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Regulation and Compliance > Federal Regulation > IRS

IRS Says No Double Tax Benefits From PPP Loans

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Editor’s note, Jan. 11: The IRS has reversed its position on “double dipping” in accordance with the economic relief law enacted in late December. See IRS Reversal: Expenses Paid With PPP Loan Funds Are Now Tax-Deductible

There’s a new wrinkle introduced by the IRS for the Payroll Protection Program that advisors and their clients taking these loans should be aware of.

If their PPP loans are forgiven, which is a benefit of the program, those businesses will not also be able to claim the usual business tax deductions for wages, rents and other expenses, according to new guidance from the IRS.

“This treatment prevents double tax benefits,” according to the IRS notice, noting that its stance “is consistent with prior guidance” of the agency.

PPP loans are designed to help small businesses (with no more than 500 employees) retain employees by paying eight weeks of payroll costs, excluding salaries above $100,000. If businesses use 75% of loan proceeds for payroll purposes, retain their full-time employee headcount and don’t cut salaries for any employee earning less than $100,000 by more than 25%, their loans can be forgiven. If they rehire recent laid-off employees by June 30, they can also qualify for loan forgiveness.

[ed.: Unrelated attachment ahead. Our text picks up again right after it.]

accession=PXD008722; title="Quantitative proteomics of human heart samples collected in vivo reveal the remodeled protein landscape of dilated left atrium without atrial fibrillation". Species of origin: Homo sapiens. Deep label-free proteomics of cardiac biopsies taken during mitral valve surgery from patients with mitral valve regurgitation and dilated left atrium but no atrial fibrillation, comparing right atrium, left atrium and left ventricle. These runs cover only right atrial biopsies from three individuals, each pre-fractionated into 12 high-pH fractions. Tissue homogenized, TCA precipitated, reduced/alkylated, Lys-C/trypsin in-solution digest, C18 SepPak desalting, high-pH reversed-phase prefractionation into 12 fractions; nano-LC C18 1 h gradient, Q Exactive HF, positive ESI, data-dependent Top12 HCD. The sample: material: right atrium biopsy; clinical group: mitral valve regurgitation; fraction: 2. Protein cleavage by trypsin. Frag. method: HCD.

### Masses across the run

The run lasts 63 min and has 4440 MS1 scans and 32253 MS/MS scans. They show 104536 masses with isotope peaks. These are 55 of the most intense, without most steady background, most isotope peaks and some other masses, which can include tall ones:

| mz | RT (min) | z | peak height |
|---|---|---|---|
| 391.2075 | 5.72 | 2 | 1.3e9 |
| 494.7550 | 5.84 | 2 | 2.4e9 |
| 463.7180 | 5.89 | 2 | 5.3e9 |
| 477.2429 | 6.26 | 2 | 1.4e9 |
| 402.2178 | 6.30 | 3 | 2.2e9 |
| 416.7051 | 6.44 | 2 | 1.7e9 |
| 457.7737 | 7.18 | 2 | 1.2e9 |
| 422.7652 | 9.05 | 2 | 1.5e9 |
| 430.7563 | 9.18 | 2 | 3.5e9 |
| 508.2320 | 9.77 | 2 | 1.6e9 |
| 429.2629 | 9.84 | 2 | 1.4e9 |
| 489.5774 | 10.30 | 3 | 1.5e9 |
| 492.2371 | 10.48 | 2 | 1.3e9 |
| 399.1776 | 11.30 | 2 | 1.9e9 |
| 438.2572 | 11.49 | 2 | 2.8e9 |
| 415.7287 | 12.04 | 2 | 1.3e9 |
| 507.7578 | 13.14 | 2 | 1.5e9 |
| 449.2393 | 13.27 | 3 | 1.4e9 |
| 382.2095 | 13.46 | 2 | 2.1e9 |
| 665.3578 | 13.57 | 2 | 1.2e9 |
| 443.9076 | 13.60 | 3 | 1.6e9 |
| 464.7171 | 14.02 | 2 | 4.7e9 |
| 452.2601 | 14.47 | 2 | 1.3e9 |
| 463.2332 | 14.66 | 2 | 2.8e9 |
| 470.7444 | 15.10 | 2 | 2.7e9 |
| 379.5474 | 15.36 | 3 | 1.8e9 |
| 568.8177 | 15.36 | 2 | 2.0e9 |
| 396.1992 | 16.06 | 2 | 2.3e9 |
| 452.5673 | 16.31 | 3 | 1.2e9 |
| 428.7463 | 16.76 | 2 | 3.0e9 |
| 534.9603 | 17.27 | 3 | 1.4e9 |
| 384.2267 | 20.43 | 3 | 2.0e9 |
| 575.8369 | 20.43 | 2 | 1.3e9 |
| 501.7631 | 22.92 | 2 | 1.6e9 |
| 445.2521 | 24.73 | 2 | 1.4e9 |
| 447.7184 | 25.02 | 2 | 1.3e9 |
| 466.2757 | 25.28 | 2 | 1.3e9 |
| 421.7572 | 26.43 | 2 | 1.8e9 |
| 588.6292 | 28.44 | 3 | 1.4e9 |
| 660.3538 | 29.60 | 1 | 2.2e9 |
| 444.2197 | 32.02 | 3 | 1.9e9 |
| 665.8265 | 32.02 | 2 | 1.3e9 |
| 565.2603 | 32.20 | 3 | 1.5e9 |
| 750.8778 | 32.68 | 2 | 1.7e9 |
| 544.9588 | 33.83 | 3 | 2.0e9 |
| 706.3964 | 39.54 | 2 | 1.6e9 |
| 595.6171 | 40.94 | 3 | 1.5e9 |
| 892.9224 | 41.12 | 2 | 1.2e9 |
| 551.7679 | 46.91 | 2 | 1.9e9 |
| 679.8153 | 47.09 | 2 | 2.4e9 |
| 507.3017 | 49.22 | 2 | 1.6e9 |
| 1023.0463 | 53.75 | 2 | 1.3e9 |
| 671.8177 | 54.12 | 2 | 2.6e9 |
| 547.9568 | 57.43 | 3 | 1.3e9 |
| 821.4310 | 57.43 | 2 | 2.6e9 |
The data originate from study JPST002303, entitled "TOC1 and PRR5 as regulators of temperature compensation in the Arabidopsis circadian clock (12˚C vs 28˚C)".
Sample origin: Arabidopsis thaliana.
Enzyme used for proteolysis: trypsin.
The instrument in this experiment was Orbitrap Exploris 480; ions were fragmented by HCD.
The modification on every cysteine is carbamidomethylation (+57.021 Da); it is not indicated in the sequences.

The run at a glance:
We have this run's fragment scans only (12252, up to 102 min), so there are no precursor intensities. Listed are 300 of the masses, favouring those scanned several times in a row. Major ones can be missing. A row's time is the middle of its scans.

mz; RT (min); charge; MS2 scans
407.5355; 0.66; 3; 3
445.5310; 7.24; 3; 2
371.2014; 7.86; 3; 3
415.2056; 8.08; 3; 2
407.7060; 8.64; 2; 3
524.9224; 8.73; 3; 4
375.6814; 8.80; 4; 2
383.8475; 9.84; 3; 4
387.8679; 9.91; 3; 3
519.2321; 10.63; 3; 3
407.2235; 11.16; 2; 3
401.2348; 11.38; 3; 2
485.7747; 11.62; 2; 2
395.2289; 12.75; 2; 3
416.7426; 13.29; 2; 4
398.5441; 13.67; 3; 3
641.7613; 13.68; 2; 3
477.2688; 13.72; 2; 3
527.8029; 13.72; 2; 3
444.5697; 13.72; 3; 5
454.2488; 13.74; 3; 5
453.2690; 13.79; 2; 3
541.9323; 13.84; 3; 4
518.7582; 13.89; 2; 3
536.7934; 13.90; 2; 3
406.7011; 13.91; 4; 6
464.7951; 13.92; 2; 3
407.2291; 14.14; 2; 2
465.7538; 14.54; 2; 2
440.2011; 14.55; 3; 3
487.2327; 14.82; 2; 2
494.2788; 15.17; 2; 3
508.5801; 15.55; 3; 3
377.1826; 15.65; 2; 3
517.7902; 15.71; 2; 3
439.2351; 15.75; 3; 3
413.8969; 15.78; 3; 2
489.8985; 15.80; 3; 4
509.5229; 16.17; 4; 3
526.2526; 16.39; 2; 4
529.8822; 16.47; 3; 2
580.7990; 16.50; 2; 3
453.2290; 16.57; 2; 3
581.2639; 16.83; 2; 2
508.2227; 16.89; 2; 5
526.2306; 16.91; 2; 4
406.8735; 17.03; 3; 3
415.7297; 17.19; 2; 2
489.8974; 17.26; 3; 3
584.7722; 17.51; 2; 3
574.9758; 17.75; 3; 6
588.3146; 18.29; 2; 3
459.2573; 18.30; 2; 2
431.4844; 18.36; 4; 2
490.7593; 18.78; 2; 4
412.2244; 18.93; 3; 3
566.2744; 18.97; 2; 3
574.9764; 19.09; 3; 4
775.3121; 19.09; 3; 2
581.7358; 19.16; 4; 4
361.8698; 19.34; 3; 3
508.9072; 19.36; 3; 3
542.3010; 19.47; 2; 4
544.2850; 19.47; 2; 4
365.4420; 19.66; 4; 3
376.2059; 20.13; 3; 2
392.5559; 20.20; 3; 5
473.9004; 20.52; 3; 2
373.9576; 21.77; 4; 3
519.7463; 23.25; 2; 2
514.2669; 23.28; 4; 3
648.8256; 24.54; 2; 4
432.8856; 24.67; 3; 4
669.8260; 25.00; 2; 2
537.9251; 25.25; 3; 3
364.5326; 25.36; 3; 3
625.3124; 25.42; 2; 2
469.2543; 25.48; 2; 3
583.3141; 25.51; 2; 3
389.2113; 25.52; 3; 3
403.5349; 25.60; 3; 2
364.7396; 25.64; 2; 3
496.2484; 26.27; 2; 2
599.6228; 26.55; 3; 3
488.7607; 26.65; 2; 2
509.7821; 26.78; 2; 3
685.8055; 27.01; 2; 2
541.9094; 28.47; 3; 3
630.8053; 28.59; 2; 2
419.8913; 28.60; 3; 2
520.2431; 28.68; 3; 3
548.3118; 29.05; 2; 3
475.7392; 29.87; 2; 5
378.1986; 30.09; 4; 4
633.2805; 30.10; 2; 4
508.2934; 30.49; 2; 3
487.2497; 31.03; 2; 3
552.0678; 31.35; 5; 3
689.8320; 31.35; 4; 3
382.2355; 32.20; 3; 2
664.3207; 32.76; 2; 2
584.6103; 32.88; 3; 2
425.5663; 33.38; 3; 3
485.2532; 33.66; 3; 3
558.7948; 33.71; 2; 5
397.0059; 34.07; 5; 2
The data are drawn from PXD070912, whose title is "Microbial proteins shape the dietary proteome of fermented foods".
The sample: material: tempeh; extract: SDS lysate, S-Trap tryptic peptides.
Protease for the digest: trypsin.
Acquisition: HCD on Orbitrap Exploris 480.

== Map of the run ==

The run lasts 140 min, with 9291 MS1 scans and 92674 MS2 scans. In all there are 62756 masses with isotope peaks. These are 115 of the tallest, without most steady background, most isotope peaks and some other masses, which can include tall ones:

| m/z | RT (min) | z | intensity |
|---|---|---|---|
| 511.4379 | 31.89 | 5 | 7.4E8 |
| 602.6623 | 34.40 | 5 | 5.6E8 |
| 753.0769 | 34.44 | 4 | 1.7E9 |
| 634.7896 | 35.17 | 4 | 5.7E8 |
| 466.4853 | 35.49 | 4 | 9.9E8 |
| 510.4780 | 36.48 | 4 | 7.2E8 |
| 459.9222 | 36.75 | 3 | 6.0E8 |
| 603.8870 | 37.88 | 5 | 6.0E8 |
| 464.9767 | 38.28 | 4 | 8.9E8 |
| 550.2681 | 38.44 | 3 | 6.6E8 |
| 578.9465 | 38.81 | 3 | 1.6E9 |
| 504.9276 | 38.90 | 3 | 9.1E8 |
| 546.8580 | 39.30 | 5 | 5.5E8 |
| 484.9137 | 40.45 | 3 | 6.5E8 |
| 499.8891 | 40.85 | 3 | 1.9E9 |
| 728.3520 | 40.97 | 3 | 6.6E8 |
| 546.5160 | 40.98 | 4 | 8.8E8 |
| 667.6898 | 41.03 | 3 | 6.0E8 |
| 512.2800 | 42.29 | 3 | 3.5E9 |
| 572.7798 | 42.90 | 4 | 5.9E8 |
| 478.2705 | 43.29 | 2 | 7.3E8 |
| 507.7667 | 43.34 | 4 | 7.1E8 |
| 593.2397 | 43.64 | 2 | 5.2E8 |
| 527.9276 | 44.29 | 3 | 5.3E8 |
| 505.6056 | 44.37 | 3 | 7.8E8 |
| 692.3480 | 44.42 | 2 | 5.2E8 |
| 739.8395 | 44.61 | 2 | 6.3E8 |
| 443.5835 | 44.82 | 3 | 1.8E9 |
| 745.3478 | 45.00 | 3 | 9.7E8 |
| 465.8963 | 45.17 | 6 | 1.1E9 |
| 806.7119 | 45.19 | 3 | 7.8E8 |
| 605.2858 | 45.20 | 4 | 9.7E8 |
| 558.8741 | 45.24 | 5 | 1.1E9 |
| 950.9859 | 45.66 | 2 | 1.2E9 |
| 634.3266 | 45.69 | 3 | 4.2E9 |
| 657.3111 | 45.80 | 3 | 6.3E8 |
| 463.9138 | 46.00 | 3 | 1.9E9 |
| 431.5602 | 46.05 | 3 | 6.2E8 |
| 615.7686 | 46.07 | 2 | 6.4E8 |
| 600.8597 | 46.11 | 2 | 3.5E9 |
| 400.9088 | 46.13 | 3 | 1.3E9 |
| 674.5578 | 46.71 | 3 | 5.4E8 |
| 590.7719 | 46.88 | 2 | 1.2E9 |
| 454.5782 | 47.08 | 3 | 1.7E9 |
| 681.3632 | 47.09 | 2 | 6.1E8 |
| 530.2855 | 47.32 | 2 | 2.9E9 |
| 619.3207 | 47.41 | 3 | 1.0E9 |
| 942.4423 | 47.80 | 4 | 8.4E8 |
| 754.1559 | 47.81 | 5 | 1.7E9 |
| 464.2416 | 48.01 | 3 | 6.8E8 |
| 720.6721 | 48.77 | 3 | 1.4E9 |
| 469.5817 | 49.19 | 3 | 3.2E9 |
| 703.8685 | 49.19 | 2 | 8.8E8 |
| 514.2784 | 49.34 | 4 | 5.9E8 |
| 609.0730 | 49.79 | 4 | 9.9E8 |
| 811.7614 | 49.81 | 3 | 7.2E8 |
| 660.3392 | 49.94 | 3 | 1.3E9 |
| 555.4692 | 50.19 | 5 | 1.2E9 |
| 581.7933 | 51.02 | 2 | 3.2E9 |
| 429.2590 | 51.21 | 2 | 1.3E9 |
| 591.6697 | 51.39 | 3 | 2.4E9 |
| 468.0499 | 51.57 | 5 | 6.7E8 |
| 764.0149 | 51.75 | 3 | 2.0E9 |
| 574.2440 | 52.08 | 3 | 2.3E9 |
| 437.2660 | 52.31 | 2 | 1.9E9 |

Businesses that have their loans forgiven under the program don’t have to pay taxes on the forgiven loan amount.

“The issue isn’t that the loan was forgiven but that you didn’t have to claim as income the amount of forgiveness,” which is not usually the case, explained Brian Hamburger, founder, president and CEO of MarketCounsel.

If those businesses were able to also deduct expenses like payroll and rent, they would be receiving triple, not double, tax benefits, said Hamburger. Also, said Hamburger, “If an expense is covered by a PPP loan, and that expense is later forgiven, then it’s not an expense at all.”

Leon LaBrecque, chief growth officer of the Sequoia Financial Group, said financial advisors “should absolutely consider PPP loans for their clients. I have been recommending them and many folks have gotten them. They are helping small businesses and nonprofits.”

Financial advisors who take PPP loans will have to report the loans on their ADV forms, according to recent SEC guidance. As a result, some advisory firms may view taking a PPP loan  as a sign of weakness, but they shouldn’t, Hamburger said.

If advisory firms take a PPP loan to support their payrolls it says that they’re “in there with the rest of us and want to retain employees,” Hamburger said. His firm has taken out a PPP loan.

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